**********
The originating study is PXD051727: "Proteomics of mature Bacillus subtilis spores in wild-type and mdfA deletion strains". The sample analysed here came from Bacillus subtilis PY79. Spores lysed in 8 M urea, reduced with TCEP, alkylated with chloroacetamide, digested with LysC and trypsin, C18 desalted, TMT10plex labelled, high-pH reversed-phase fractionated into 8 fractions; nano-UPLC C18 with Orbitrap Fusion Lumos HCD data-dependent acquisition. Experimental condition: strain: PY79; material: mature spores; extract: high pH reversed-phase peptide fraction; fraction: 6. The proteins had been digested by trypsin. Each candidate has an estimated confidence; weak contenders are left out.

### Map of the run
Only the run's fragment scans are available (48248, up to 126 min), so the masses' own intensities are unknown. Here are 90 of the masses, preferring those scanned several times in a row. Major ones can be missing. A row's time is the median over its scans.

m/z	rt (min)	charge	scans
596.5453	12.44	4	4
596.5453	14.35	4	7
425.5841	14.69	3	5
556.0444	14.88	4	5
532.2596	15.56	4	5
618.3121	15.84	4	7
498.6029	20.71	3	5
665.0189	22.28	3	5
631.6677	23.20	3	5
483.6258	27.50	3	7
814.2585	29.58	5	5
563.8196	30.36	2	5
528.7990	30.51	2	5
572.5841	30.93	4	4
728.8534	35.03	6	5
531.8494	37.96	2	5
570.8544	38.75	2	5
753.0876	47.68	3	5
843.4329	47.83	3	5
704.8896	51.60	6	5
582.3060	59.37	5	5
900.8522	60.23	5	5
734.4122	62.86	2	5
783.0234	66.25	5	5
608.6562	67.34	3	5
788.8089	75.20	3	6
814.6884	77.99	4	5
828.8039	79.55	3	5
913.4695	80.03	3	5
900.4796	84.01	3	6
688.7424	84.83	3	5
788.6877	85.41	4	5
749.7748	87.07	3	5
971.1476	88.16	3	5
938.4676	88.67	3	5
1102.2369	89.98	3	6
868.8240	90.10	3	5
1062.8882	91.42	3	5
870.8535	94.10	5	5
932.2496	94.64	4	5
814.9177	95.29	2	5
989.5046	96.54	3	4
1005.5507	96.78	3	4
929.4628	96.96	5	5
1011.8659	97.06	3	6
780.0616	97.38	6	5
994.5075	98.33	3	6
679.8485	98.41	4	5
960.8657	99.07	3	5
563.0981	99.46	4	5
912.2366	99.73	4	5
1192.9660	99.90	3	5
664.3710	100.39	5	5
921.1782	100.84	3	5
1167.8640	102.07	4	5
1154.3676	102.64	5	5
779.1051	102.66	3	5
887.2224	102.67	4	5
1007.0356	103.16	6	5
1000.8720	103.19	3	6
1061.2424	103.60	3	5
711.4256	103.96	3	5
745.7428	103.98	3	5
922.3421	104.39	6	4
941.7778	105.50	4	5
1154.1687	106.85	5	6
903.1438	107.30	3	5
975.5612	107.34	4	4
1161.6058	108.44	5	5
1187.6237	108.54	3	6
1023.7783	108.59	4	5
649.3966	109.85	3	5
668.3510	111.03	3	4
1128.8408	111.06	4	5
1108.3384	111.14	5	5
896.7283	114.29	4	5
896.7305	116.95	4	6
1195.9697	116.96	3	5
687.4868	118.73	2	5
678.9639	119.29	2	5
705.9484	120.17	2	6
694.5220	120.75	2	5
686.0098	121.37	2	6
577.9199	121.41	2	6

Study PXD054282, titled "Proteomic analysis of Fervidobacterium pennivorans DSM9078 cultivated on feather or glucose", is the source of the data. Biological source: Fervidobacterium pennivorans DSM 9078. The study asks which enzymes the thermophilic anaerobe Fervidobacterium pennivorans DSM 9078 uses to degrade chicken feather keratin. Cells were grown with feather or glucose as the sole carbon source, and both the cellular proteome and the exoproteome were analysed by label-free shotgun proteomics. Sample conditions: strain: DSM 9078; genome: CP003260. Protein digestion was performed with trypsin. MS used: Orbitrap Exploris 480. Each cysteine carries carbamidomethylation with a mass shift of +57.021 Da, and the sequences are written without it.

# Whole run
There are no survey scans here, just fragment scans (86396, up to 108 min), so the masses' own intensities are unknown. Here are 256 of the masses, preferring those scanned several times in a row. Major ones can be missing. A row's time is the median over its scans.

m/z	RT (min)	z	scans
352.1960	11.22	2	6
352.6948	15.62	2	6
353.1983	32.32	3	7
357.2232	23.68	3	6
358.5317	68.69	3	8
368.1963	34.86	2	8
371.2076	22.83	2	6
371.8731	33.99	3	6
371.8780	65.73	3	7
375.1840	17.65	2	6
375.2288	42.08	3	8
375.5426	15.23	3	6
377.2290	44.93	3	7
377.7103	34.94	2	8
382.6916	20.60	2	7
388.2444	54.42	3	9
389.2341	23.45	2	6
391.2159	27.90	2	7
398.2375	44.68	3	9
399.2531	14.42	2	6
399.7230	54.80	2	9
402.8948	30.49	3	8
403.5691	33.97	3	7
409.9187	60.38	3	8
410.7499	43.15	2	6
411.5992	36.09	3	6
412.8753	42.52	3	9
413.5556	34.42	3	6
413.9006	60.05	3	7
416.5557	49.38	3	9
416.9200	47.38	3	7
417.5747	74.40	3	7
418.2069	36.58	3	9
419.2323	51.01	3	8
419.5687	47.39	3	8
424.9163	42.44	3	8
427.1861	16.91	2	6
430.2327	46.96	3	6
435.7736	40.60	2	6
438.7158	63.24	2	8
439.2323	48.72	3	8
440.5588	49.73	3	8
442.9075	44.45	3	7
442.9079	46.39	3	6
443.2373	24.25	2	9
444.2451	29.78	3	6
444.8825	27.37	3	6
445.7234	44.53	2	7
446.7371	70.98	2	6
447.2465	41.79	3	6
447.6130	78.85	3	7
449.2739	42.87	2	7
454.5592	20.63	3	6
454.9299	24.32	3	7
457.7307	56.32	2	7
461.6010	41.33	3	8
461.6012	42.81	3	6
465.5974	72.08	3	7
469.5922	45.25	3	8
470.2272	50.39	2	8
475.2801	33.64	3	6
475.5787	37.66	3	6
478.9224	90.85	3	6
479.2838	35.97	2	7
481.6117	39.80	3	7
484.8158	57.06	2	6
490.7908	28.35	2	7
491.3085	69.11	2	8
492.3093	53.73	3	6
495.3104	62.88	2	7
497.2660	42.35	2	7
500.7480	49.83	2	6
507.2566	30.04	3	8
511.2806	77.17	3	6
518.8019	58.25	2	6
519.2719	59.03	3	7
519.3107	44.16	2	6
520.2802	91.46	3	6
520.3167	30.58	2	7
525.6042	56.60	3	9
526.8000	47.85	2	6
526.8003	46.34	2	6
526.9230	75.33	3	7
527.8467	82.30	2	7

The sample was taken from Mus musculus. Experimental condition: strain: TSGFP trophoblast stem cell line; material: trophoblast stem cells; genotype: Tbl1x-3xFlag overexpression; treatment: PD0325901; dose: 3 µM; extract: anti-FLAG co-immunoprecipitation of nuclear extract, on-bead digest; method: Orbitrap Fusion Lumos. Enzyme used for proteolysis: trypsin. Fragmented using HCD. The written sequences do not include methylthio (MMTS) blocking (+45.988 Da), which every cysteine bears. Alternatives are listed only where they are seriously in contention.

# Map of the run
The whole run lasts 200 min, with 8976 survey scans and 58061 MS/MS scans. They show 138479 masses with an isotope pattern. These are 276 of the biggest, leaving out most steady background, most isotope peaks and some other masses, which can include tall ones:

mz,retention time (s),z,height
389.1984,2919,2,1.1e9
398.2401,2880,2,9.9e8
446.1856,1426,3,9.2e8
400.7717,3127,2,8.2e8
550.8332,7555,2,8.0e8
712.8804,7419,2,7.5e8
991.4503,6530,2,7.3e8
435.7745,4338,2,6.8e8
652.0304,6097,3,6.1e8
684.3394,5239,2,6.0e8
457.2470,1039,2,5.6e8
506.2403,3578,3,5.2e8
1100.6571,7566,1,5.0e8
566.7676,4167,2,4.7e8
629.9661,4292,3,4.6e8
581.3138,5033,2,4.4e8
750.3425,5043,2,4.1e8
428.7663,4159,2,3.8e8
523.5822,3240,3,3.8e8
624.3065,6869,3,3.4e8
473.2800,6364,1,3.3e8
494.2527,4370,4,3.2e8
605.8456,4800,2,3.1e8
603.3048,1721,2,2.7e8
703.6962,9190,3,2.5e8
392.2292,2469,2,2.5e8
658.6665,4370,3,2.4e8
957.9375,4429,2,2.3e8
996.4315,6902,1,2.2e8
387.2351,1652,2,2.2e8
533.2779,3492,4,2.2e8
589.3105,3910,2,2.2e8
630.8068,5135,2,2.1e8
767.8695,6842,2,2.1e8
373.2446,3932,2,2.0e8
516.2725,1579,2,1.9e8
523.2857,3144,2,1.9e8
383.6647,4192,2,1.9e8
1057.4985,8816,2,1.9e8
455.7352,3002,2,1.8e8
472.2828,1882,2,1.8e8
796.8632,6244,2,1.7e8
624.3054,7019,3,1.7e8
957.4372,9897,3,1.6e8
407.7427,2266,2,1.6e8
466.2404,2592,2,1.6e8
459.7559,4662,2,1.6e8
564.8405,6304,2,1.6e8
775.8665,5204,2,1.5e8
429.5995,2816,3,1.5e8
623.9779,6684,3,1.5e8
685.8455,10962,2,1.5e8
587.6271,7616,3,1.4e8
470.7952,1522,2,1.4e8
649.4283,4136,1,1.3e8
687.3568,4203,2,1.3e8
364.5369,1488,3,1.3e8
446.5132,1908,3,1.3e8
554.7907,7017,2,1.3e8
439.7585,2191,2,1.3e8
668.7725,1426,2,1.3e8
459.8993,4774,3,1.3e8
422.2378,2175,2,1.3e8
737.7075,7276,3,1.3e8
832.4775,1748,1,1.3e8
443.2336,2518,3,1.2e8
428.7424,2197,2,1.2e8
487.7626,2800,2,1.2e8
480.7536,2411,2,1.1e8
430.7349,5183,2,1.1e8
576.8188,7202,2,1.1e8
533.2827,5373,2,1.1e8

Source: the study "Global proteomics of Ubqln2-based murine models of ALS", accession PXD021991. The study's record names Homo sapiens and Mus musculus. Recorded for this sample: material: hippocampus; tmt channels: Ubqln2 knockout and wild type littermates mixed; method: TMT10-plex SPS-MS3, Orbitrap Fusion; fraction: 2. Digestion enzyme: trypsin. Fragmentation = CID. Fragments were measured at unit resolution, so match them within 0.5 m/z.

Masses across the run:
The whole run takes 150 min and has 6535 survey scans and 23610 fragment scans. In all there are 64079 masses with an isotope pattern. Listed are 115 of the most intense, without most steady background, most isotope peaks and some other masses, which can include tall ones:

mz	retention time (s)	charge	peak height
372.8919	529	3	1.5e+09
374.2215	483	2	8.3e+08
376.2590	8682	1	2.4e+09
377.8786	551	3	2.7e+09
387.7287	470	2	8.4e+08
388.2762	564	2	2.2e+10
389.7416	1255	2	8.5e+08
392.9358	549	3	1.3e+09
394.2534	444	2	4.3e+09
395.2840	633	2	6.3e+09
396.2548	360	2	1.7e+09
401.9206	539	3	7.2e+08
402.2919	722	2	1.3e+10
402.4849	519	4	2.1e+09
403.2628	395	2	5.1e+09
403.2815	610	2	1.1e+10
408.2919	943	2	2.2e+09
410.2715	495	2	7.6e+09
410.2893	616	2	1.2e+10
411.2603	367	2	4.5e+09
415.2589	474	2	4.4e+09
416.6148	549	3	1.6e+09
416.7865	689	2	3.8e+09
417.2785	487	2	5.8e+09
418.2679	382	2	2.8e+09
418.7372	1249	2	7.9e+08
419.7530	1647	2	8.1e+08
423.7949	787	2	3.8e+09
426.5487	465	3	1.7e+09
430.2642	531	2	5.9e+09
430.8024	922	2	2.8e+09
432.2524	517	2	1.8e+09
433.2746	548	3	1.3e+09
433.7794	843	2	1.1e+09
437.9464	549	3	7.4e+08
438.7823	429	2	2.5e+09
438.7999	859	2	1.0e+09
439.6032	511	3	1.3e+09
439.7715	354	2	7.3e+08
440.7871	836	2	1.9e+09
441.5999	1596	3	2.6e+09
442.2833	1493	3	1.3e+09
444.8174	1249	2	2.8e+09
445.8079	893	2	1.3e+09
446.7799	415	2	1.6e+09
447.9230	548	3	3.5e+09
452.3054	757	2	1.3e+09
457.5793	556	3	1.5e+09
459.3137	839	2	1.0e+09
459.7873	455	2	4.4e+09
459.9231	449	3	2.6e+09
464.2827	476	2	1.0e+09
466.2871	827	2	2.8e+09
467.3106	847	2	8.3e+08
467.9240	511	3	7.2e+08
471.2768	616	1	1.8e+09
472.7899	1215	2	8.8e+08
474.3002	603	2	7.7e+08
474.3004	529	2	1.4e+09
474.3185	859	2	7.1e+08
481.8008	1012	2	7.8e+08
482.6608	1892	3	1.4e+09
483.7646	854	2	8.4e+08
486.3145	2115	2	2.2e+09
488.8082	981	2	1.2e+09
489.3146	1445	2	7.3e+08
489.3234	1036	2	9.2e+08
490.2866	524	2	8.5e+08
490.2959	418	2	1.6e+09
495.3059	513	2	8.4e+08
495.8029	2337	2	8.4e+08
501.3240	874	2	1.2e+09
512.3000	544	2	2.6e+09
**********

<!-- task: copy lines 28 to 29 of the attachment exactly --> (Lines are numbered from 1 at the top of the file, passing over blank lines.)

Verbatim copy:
783.0234	66.25	5	5
608.6562	67.34	3	5